|ZFIN ID: ZDB-PUB-180518-1|
Imaging Myelination In Vivo Using Transparent Animal Models.
Bin, J.M., Lyons, D.A.
|Source:||Brain plasticity (Amsterdam, Netherlands) 2: 3-29 (Review)|
|Registered Authors:||Lyons, David A.|
|Keywords:||Xenopus, Zebrafish, live-imaging, myelin, oligodendrocyte, schwann cell|
|PubMed:||29765846 Full text @ Brain Plast|
Bin, J.M., Lyons, D.A. (2016) Imaging Myelination In Vivo Using Transparent Animal Models.. Brain plasticity (Amsterdam, Netherlands). 2:3-29.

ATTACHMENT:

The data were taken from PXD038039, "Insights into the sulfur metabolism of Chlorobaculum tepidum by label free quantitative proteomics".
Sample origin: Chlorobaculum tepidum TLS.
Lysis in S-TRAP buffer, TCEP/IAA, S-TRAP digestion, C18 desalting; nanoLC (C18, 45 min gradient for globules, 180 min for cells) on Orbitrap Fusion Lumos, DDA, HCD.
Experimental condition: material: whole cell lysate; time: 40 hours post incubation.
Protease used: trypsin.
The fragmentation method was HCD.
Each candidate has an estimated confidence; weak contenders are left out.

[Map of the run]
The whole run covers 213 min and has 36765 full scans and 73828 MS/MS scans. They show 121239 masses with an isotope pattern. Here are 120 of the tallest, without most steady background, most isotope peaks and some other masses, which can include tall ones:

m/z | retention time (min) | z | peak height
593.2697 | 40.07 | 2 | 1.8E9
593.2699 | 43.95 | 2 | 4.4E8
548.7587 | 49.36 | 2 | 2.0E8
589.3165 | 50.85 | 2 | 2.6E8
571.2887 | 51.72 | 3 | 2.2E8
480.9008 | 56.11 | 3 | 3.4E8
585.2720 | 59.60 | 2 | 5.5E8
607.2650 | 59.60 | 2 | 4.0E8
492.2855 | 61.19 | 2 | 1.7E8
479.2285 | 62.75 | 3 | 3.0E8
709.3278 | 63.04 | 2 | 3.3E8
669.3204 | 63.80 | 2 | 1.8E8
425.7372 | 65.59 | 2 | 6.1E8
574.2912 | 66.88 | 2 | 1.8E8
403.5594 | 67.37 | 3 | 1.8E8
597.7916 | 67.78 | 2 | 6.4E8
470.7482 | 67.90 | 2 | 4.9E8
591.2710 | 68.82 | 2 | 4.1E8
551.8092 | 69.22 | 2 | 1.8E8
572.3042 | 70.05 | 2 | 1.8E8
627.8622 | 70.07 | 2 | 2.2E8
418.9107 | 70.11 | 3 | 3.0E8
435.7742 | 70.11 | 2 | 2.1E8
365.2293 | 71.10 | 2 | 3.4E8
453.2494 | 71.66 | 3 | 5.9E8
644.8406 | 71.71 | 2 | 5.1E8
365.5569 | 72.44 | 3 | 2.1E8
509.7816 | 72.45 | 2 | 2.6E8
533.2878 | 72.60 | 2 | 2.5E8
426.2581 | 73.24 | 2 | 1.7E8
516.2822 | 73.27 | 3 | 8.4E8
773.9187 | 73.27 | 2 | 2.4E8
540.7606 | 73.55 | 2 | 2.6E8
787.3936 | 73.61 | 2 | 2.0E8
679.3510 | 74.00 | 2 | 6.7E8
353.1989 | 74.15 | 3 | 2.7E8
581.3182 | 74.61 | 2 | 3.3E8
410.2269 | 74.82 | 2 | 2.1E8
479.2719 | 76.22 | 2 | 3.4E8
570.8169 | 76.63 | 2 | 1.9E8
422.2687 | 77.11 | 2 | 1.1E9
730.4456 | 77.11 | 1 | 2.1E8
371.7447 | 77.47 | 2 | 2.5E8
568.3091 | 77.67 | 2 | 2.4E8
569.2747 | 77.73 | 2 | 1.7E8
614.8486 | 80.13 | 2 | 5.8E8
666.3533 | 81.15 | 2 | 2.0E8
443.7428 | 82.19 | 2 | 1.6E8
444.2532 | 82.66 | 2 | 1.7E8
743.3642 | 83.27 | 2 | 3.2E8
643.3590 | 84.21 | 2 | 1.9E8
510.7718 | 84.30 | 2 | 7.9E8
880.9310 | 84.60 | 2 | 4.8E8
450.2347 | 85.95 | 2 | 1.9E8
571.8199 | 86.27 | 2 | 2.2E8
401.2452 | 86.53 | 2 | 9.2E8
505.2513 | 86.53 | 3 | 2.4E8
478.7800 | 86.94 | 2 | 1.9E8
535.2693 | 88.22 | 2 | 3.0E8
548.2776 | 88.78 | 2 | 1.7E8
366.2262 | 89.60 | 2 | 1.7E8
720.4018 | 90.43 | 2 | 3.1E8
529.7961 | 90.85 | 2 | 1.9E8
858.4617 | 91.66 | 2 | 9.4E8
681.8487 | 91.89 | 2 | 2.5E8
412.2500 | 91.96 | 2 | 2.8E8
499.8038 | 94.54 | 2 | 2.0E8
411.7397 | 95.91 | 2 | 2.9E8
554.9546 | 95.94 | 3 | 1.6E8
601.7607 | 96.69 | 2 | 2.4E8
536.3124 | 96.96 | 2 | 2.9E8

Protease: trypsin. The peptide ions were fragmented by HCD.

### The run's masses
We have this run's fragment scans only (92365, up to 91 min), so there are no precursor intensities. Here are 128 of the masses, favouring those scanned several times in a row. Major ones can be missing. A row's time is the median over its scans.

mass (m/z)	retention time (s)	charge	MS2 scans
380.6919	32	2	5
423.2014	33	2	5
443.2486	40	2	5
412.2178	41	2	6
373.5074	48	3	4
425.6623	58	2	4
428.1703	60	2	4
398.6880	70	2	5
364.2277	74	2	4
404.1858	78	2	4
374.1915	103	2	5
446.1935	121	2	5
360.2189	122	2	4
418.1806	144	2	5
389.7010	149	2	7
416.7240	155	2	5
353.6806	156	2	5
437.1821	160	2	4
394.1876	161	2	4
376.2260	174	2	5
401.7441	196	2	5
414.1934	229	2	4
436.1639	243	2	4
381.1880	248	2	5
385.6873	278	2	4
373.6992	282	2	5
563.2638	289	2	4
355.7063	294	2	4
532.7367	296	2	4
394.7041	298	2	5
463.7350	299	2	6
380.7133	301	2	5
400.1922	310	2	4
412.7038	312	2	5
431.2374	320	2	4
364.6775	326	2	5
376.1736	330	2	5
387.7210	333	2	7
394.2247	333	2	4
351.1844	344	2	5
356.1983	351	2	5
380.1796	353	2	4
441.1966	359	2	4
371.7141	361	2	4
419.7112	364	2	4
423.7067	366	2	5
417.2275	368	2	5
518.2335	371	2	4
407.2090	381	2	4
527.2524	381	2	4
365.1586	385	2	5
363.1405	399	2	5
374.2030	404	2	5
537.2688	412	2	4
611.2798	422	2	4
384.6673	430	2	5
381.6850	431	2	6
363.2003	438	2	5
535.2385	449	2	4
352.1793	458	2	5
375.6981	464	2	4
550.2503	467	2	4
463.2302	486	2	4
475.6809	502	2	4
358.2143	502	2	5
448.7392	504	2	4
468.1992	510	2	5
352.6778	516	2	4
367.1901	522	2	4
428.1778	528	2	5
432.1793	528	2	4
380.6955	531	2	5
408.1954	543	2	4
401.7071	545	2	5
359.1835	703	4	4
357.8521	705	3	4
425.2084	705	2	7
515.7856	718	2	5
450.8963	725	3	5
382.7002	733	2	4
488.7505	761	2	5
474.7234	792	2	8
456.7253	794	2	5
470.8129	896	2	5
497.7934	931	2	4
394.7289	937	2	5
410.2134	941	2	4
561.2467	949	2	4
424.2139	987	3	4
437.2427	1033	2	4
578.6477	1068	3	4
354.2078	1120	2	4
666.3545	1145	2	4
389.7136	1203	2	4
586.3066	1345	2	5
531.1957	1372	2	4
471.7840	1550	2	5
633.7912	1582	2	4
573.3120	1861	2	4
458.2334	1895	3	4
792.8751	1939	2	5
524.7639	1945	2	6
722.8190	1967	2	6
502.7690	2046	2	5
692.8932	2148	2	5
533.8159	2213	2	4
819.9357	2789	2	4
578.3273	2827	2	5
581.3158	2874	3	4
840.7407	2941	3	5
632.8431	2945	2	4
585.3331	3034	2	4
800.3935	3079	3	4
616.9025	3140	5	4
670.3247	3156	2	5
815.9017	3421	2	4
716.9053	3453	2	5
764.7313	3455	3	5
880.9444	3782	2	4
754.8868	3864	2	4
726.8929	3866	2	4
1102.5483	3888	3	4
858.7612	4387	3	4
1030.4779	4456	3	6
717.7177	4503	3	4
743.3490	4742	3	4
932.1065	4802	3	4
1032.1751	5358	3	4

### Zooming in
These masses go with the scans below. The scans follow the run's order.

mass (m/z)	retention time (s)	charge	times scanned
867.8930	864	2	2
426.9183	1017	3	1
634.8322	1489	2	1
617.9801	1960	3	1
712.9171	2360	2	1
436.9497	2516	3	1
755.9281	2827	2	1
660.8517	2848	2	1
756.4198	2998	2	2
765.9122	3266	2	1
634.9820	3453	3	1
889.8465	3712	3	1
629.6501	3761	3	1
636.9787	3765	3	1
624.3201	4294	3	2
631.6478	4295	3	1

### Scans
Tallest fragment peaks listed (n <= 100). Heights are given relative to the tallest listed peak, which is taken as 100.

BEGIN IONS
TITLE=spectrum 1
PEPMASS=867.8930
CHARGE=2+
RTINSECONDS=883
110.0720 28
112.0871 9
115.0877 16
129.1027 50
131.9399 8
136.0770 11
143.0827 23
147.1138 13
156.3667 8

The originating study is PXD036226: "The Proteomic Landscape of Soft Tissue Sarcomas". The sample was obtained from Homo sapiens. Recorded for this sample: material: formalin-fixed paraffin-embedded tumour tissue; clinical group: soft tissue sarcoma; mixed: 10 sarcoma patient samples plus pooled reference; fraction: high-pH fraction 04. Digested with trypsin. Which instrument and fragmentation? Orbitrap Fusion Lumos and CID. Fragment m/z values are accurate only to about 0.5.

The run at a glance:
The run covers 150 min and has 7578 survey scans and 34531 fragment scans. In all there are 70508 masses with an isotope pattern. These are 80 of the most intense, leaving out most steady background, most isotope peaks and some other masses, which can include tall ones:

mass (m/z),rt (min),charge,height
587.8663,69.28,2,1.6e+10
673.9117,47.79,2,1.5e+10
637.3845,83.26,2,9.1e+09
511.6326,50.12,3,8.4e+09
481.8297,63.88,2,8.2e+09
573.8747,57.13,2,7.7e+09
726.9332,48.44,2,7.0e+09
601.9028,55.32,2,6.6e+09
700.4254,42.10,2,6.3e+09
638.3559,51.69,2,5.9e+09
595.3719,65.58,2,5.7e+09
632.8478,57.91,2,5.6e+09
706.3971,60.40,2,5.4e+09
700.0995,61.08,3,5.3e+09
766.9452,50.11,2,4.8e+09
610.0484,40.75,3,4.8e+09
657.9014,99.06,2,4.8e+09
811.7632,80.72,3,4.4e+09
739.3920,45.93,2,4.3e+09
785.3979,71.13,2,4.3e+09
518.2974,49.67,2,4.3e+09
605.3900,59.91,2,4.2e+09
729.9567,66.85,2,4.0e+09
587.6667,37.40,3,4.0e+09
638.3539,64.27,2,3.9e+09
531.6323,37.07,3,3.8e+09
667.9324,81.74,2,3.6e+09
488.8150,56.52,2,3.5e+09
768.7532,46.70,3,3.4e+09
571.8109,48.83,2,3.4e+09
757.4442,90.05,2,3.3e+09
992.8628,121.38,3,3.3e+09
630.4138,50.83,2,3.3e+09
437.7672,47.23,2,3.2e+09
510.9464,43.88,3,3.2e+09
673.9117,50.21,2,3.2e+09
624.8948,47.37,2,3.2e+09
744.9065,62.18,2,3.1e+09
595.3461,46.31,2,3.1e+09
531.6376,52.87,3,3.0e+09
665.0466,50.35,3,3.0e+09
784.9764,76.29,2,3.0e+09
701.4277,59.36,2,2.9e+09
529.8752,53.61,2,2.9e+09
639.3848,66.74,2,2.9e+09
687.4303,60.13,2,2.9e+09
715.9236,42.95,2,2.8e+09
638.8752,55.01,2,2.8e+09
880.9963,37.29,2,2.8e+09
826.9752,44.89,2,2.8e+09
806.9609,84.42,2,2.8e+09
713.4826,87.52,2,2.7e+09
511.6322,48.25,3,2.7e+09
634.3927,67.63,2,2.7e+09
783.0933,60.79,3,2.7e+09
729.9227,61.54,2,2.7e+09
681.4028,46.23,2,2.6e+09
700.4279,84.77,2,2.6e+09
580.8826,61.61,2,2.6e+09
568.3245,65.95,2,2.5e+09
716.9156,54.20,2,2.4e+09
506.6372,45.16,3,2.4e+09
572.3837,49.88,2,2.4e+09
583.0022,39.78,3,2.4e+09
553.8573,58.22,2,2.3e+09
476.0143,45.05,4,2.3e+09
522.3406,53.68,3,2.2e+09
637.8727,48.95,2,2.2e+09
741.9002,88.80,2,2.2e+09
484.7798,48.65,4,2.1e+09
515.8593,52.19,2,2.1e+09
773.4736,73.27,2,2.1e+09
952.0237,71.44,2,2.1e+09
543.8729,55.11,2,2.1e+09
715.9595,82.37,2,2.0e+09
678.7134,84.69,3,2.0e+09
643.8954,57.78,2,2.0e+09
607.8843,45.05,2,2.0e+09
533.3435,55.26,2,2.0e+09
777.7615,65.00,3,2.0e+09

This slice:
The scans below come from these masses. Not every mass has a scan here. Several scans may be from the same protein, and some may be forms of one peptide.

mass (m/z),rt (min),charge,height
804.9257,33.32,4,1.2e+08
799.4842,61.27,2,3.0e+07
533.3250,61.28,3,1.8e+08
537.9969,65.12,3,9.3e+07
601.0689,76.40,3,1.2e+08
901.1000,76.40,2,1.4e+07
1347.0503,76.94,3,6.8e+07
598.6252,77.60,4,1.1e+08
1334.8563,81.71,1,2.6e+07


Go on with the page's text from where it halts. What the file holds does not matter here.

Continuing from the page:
ABSTRACTMyelination by oligodendrocytes in the central nervous system (CNS) and Schwann cells in the peripheral nervous system is essential for nervous system function and health. Despite its importance, we have a relatively poor understanding of the molecular and cellular mechanisms that regulate myelination in the living animal, particularly in the CNS. This is partly due to the fact that myelination commences around birth in mammals, by which time the CNS is complex and largely inaccessible, and thus very difficult to image live in its intact form. As a consequence, in recent years much effort has been invested in the use of smaller, simpler, transparent model organisms to investigate mechanisms of myelination in vivo. Although the majority of such studies have employed zebrafish, the Xenopus tadpole also represents an important complementary system with advantages for investigating myelin biology in vivo. Here we review how the natural features of zebrafish embryos and larvae and Xenopus tadpoles make them ideal systems for experimentally interrogating myelination by live imaging. We outline common transgenic technologies used to generate zebrafish and Xenopus that express fluorescent reporters, which can be used to image myelination. We also provide an extensive overview of the imaging modalities most commonly employed to date to image the nervous system in these transparent systems, and also emerging technologies that we anticipate will become widely used in studies of zebrafish and Xenopus myelination in the near future.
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